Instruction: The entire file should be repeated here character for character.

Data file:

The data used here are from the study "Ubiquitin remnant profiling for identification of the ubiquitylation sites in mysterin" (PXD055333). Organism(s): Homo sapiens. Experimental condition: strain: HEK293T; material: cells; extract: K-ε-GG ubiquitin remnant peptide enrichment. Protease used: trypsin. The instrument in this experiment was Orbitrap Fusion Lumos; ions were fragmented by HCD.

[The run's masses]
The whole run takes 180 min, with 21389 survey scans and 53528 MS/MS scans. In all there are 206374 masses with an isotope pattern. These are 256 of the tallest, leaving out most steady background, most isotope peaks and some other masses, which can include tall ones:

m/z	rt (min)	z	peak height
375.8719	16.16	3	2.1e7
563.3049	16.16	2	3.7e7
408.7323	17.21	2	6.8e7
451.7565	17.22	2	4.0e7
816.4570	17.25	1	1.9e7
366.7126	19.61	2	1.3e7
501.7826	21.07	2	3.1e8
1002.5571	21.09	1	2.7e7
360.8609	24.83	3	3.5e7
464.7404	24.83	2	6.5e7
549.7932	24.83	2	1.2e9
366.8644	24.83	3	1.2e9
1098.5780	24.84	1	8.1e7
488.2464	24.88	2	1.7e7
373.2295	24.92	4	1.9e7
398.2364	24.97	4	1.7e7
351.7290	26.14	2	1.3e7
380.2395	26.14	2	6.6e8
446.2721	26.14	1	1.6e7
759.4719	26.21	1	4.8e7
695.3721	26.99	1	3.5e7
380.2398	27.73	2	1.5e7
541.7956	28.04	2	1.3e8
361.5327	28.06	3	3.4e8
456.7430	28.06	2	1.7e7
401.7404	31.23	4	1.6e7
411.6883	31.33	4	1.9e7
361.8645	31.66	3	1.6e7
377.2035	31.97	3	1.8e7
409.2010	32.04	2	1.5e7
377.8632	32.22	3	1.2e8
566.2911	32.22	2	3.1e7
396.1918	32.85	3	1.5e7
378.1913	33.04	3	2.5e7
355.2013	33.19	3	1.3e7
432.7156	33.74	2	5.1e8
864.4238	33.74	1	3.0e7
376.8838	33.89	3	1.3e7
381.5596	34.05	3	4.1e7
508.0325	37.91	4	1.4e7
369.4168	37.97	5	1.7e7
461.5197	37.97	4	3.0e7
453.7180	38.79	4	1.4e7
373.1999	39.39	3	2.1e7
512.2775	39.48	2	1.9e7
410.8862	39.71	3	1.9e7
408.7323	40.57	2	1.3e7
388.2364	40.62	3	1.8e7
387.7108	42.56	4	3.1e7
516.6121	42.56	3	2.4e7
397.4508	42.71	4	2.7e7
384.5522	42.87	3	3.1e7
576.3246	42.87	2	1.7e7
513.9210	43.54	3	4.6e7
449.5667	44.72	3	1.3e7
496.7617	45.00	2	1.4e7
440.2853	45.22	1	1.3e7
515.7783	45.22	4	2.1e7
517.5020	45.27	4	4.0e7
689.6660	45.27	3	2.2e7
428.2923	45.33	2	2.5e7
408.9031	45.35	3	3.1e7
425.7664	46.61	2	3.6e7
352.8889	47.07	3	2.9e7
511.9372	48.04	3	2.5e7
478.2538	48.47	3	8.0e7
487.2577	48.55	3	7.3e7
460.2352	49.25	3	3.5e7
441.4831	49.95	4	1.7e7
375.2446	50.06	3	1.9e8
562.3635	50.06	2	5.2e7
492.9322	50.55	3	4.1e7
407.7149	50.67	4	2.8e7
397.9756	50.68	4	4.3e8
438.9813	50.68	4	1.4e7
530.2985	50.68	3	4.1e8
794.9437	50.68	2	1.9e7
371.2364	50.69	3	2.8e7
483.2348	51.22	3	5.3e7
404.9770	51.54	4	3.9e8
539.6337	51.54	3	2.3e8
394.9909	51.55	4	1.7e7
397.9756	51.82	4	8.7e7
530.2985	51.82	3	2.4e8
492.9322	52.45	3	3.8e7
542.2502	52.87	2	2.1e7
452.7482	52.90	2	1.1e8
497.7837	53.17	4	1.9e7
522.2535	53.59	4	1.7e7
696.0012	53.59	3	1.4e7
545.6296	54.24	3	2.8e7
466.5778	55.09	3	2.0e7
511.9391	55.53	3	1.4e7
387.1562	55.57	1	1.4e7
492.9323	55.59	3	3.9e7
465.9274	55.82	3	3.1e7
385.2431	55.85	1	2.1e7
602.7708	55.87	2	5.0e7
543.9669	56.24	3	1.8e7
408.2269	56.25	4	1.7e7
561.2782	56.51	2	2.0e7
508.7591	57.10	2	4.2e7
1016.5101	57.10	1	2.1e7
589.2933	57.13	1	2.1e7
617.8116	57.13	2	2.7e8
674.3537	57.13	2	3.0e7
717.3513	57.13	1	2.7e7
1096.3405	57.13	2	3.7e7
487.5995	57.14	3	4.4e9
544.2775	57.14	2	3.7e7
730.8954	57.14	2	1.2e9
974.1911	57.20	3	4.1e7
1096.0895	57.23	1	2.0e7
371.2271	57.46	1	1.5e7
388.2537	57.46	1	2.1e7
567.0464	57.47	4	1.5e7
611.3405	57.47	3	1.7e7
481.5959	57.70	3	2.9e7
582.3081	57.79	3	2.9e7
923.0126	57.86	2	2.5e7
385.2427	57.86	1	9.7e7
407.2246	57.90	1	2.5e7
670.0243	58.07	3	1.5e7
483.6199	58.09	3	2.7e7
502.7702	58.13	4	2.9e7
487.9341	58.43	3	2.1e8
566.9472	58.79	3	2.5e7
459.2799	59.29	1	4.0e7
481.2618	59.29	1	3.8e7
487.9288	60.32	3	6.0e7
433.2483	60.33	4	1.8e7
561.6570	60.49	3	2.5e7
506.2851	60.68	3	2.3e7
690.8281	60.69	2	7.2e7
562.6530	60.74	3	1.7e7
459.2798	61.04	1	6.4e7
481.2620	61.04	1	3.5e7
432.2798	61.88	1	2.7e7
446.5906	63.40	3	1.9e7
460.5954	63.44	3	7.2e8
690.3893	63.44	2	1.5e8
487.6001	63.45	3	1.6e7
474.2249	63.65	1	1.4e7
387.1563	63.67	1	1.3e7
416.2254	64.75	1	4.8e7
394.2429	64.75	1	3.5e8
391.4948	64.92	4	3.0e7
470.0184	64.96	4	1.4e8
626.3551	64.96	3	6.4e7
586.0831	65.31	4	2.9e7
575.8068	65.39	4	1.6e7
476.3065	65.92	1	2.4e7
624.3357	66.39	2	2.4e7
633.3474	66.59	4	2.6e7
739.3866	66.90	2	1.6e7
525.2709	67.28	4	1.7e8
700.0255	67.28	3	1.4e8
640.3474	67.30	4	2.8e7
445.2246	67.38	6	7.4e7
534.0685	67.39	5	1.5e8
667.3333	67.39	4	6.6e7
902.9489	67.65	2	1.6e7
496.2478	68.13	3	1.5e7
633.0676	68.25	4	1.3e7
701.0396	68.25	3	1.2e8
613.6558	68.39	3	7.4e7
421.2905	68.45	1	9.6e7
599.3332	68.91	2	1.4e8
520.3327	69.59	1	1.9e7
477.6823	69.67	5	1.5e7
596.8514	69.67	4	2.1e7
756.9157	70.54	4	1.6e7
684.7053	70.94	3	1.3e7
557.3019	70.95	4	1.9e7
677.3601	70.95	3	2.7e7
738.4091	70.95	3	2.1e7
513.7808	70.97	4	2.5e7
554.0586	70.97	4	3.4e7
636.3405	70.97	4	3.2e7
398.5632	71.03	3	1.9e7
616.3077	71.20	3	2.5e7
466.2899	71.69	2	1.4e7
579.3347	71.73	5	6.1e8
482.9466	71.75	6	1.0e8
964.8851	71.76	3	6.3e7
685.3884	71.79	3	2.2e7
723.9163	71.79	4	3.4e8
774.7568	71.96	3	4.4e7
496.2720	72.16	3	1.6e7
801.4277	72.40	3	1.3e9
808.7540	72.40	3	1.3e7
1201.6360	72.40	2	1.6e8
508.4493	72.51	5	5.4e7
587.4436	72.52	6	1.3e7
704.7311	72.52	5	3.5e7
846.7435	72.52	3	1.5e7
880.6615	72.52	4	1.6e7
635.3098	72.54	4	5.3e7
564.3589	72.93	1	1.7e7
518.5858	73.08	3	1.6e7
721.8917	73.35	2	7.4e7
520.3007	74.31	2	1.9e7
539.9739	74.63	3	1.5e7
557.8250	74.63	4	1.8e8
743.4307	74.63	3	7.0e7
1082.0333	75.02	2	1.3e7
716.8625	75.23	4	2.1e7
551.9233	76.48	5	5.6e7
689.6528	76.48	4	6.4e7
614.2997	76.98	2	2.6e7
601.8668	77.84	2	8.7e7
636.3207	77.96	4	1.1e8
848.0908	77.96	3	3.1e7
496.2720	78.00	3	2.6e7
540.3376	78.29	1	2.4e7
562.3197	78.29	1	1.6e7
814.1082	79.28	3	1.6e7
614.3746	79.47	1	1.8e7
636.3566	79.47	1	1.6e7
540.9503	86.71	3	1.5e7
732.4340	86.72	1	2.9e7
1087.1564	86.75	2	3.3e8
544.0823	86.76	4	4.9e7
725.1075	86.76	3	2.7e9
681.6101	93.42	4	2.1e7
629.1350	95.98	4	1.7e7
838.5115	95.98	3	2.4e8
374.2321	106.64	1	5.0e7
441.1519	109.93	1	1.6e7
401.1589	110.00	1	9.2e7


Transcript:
The data used here are from the study "Ubiquitin remnant profiling for identification of the ubiquitylation sites in mysterin" (PXD055333). Organism(s): Homo sapiens. Experimental condition: strain: HEK293T; material: cells; extract: K-ε-GG ubiquitin remnant peptide enrichment. Protease used: trypsin. The instrument in this experiment was Orbitrap Fusion Lumos; ions were fragmented by HCD.

[The run's masses]
The whole run takes 180 min, with 21389 survey scans and 53528 MS/MS scans. In all there are 206374 masses with an isotope pattern. These are 256 of the tallest, leaving out most steady background, most isotope peaks and some other masses, which can include tall ones:

m/z	rt (min)	z	peak height
375.8719	16.16	3	2.1e7
563.3049	16.16	2	3.7e7
408.7323	17.21	2	6.8e7
451.7565	17.22	2	4.0e7
816.4570	17.25	1	1.9e7
366.7126	19.61	2	1.3e7
501.7826	21.07	2	3.1e8
1002.5571	21.09	1	2.7e7
360.8609	24.83	3	3.5e7
464.7404	24.83	2	6.5e7
549.7932	24.83	2	1.2e9
366.8644	24.83	3	1.2e9
1098.5780	24.84	1	8.1e7
488.2464	24.88	2	1.7e7
373.2295	24.92	4	1.9e7
398.2364	24.97	4	1.7e7
351.7290	26.14	2	1.3e7
380.2395	26.14	2	6.6e8
446.2721	26.14	1	1.6e7
759.4719	26.21	1	4.8e7
695.3721	26.99	1	3.5e7
380.2398	27.73	2	1.5e7
541.7956	28.04	2	1.3e8
361.5327	28.06	3	3.4e8
456.7430	28.06	2	1.7e7
401.7404	31.23	4	1.6e7
411.6883	31.33	4	1.9e7
361.8645	31.66	3	1.6e7
377.2035	31.97	3	1.8e7
409.2010	32.04	2	1.5e7
377.8632	32.22	3	1.2e8
566.2911	32.22	2	3.1e7
396.1918	32.85	3	1.5e7
378.1913	33.04	3	2.5e7
355.2013	33.19	3	1.3e7
432.7156	33.74	2	5.1e8
864.4238	33.74	1	3.0e7
376.8838	33.89	3	1.3e7
381.5596	34.05	3	4.1e7
508.0325	37.91	4	1.4e7
369.4168	37.97	5	1.7e7
461.5197	37.97	4	3.0e7
453.7180	38.79	4	1.4e7
373.1999	39.39	3	2.1e7
512.2775	39.48	2	1.9e7
410.8862	39.71	3	1.9e7
408.7323	40.57	2	1.3e7
388.2364	40.62	3	1.8e7
387.7108	42.56	4	3.1e7
516.6121	42.56	3	2.4e7
397.4508	42.71	4	2.7e7
384.5522	42.87	3	3.1e7
576.3246	42.87	2	1.7e7
513.9210	43.54	3	4.6e7
449.5667	44.72	3	1.3e7
496.7617	45.00	2	1.4e7
440.2853	45.22	1	1.3e7
515.7783	45.22	4	2.1e7
517.5020	45.27	4	4.0e7
689.6660	45.27	3	2.2e7
428.2923	45.33	2	2.5e7
408.9031	45.35	3	3.1e7
425.7664	46.61	2	3.6e7
352.8889	47.07	3	2.9e7
511.9372	48.04	3	2.5e7
478.2538	48.47	3	8.0e7
487.2577	48.55	3	7.3e7
460.2352	49.25	3	3.5e7
441.4831	49.95	4	1.7e7
375.2446	50.06	3	1.9e8
562.3635	50.06	2	5.2e7
492.9322	50.55	3	4.1e7
407.7149	50.67	4	2.8e7
397.9756	50.68	4	4.3e8
438.9813	50.68	4	1.4e7
530.2985	50.68	3	4.1e8
794.9437	50.68	2	1.9e7
371.2364	50.69	3	2.8e7
483.2348	51.22	3	5.3e7
404.9770	51.54	4	3.9e8
539.6337	51.54	3	2.3e8
394.9909	51.55	4	1.7e7
397.9756	51.82	4	8.7e7
530.2985	51.82	3	2.4e8
492.9322	52.45	3	3.8e7
542.2502	52.87	2	2.1e7
452.7482	52.90	2	1.1e8
497.7837	53.17	4	1.9e7
522.2535	53.59	4	1.7e7
696.0012	53.59	3	1.4e7
545.6296	54.24	3	2.8e7
466.5778	55.09	3	2.0e7
511.9391	55.53	3	1.4e7
387.1562	55.57	1	1.4e7
492.9323	55.59	3	3.9e7
465.9274	55.82	3	3.1e7
385.2431	55.85	1	2.1e7
602.7708	55.87	2	5.0e7
543.9669	56.24	3	1.8e7
408.2269	56.25	4	1.7e7
561.2782	56.51	2	2.0e7
508.7591	57.10	2	4.2e7
1016.5101	57.10	1	2.1e7
589.2933	57.13	1	2.1e7
617.8116	57.13	2	2.7e8
674.3537	57.13	2	3.0e7
717.3513	57.13	1	2.7e7
1096.3405	57.13	2	3.7e7
487.5995	57.14	3	4.4e9
544.2775	57.14	2	3.7e7
730.8954	57.14	2	1.2e9
974.1911	57.20	3	4.1e7
1096.0895	57.23	1	2.0e7
371.2271	57.46	1	1.5e7
388.2537	57.46	1	2.1e7
567.0464	57.47	4	1.5e7
611.3405	57.47	3	1.7e7
481.5959	57.70	3	2.9e7
582.3081	57.79	3	2.9e7
923.0126	57.86	2	2.5e7
385.2427	57.86	1	9.7e7
407.2246	57.90	1	2.5e7
670.0243	58.07	3	1.5e7
483.6199	58.09	3	2.7e7
502.7702	58.13	4	2.9e7
487.9341	58.43	3	2.1e8
566.9472	58.79	3	2.5e7
459.2799	59.29	1	4.0e7
481.2618	59.29	1	3.8e7
487.9288	60.32	3	6.0e7
433.2483	60.33	4	1.8e7
561.6570	60.49	3	2.5e7
506.2851	60.68	3	2.3e7
690.8281	60.69	2	7.2e7
562.6530	60.74	3	1.7e7
459.2798	61.04	1	6.4e7
481.2620	61.04	1	3.5e7
432.2798	61.88	1	2.7e7
446.5906	63.40	3	1.9e7
460.5954	63.44	3	7.2e8
690.3893	63.44	2	1.5e8
487.6001	63.45	3	1.6e7
474.2249	63.65	1	1.4e7
387.1563	63.67	1	1.3e7
416.2254	64.75	1	4.8e7
394.2429	64.75	1	3.5e8
391.4948	64.92	4	3.0e7
470.0184	64.96	4	1.4e8
626.3551	64.96	3	6.4e7
586.0831	65.31	4	2.9e7
575.8068	65.39	4	1.6e7
476.3065	65.92	1	2.4e7
624.3357	66.39	2	2.4e7
633.3474	66.59	4	2.6e7
739.3866	66.90	2	1.6e7
525.2709	67.28	4	1.7e8
700.0255	67.28	3	1.4e8
640.3474	67.30	4	2.8e7
445.2246	67.38	6	7.4e7
534.0685	67.39	5	1.5e8
667.3333	67.39	4	6.6e7
902.9489	67.65	2	1.6e7
496.2478	68.13	3	1.5e7
633.0676	68.25	4	1.3e7
701.0396	68.25	3	1.2e8
613.6558	68.39	3	7.4e7
421.2905	68.45	1	9.6e7
599.3332	68.91	2	1.4e8
520.3327	69.59	1	1.9e7
477.6823	69.67	5	1.5e7
596.8514	69.67	4	2.1e7
756.9157	70.54	4	1.6e7
684.7053	70.94	3	1.3e7
557.3019	70.95	4	1.9e7
677.3601	70.95	3	2.7e7
738.4091	70.95	3	2.1e7
513.7808	70.97	4	2.5e7
554.0586	70.97	4	3.4e7
636.3405	70.97	4	3.2e7
398.5632	71.03	3	1.9e7
616.3077	71.20	3	2.5e7
466.2899	71.69	2	1.4e7
579.3347	71.73	5	6.1e8
482.9466	71.75	6	1.0e8
964.8851	71.76	3	6.3e7
685.3884	71.79	3	2.2e7
723.9163	71.79	4	3.4e8
774.7568	71.96	3	4.4e7
496.2720	72.16	3	1.6e7
801.4277	72.40	3	1.3e9
808.7540	72.40	3	1.3e7
1201.6360	72.40	2	1.6e8
508.4493	72.51	5	5.4e7
587.4436	72.52	6	1.3e7
704.7311	72.52	5	3.5e7
846.7435	72.52	3	1.5e7
880.6615	72.52	4	1.6e7
635.3098	72.54	4	5.3e7
564.3589	72.93	1	1.7e7
518.5858	73.08	3	1.6e7
721.8917	73.35	2	7.4e7
520.3007	74.31	2	1.9e7
539.9739	74.63	3	1.5e7
557.8250	74.63	4	1.8e8
743.4307	74.63	3	7.0e7
1082.0333	75.02	2	1.3e7
716.8625	75.23	4	2.1e7
551.9233	76.48	5	5.6e7
689.6528	76.48	4	6.4e7
614.2997	76.98	2	2.6e7
601.8668	77.84	2	8.7e7
636.3207	77.96	4	1.1e8
848.0908	77.96	3	3.1e7
496.2720	78.00	3	2.6e7
540.3376	78.29	1	2.4e7
562.3197	78.29	1	1.6e7
814.1082	79.28	3	1.6e7
614.3746	79.47	1	1.8e7
636.3566	79.47	1	1.6e7
540.9503	86.71	3	1.5e7
732.4340	86.72	1	2.9e7
1087.1564	86.75	2	3.3e8
544.0823	86.76	4	4.9e7
725.1075	86.76	3	2.7e9
681.6101	93.42	4	2.1e7
629.1350	95.98	4	1.7e7
838.5115	95.98	3	2.4e8
374.2321	106.64	1	5.0e7
441.1519	109.93	1	1.6e7
401.1589	110.00	1	9.2e7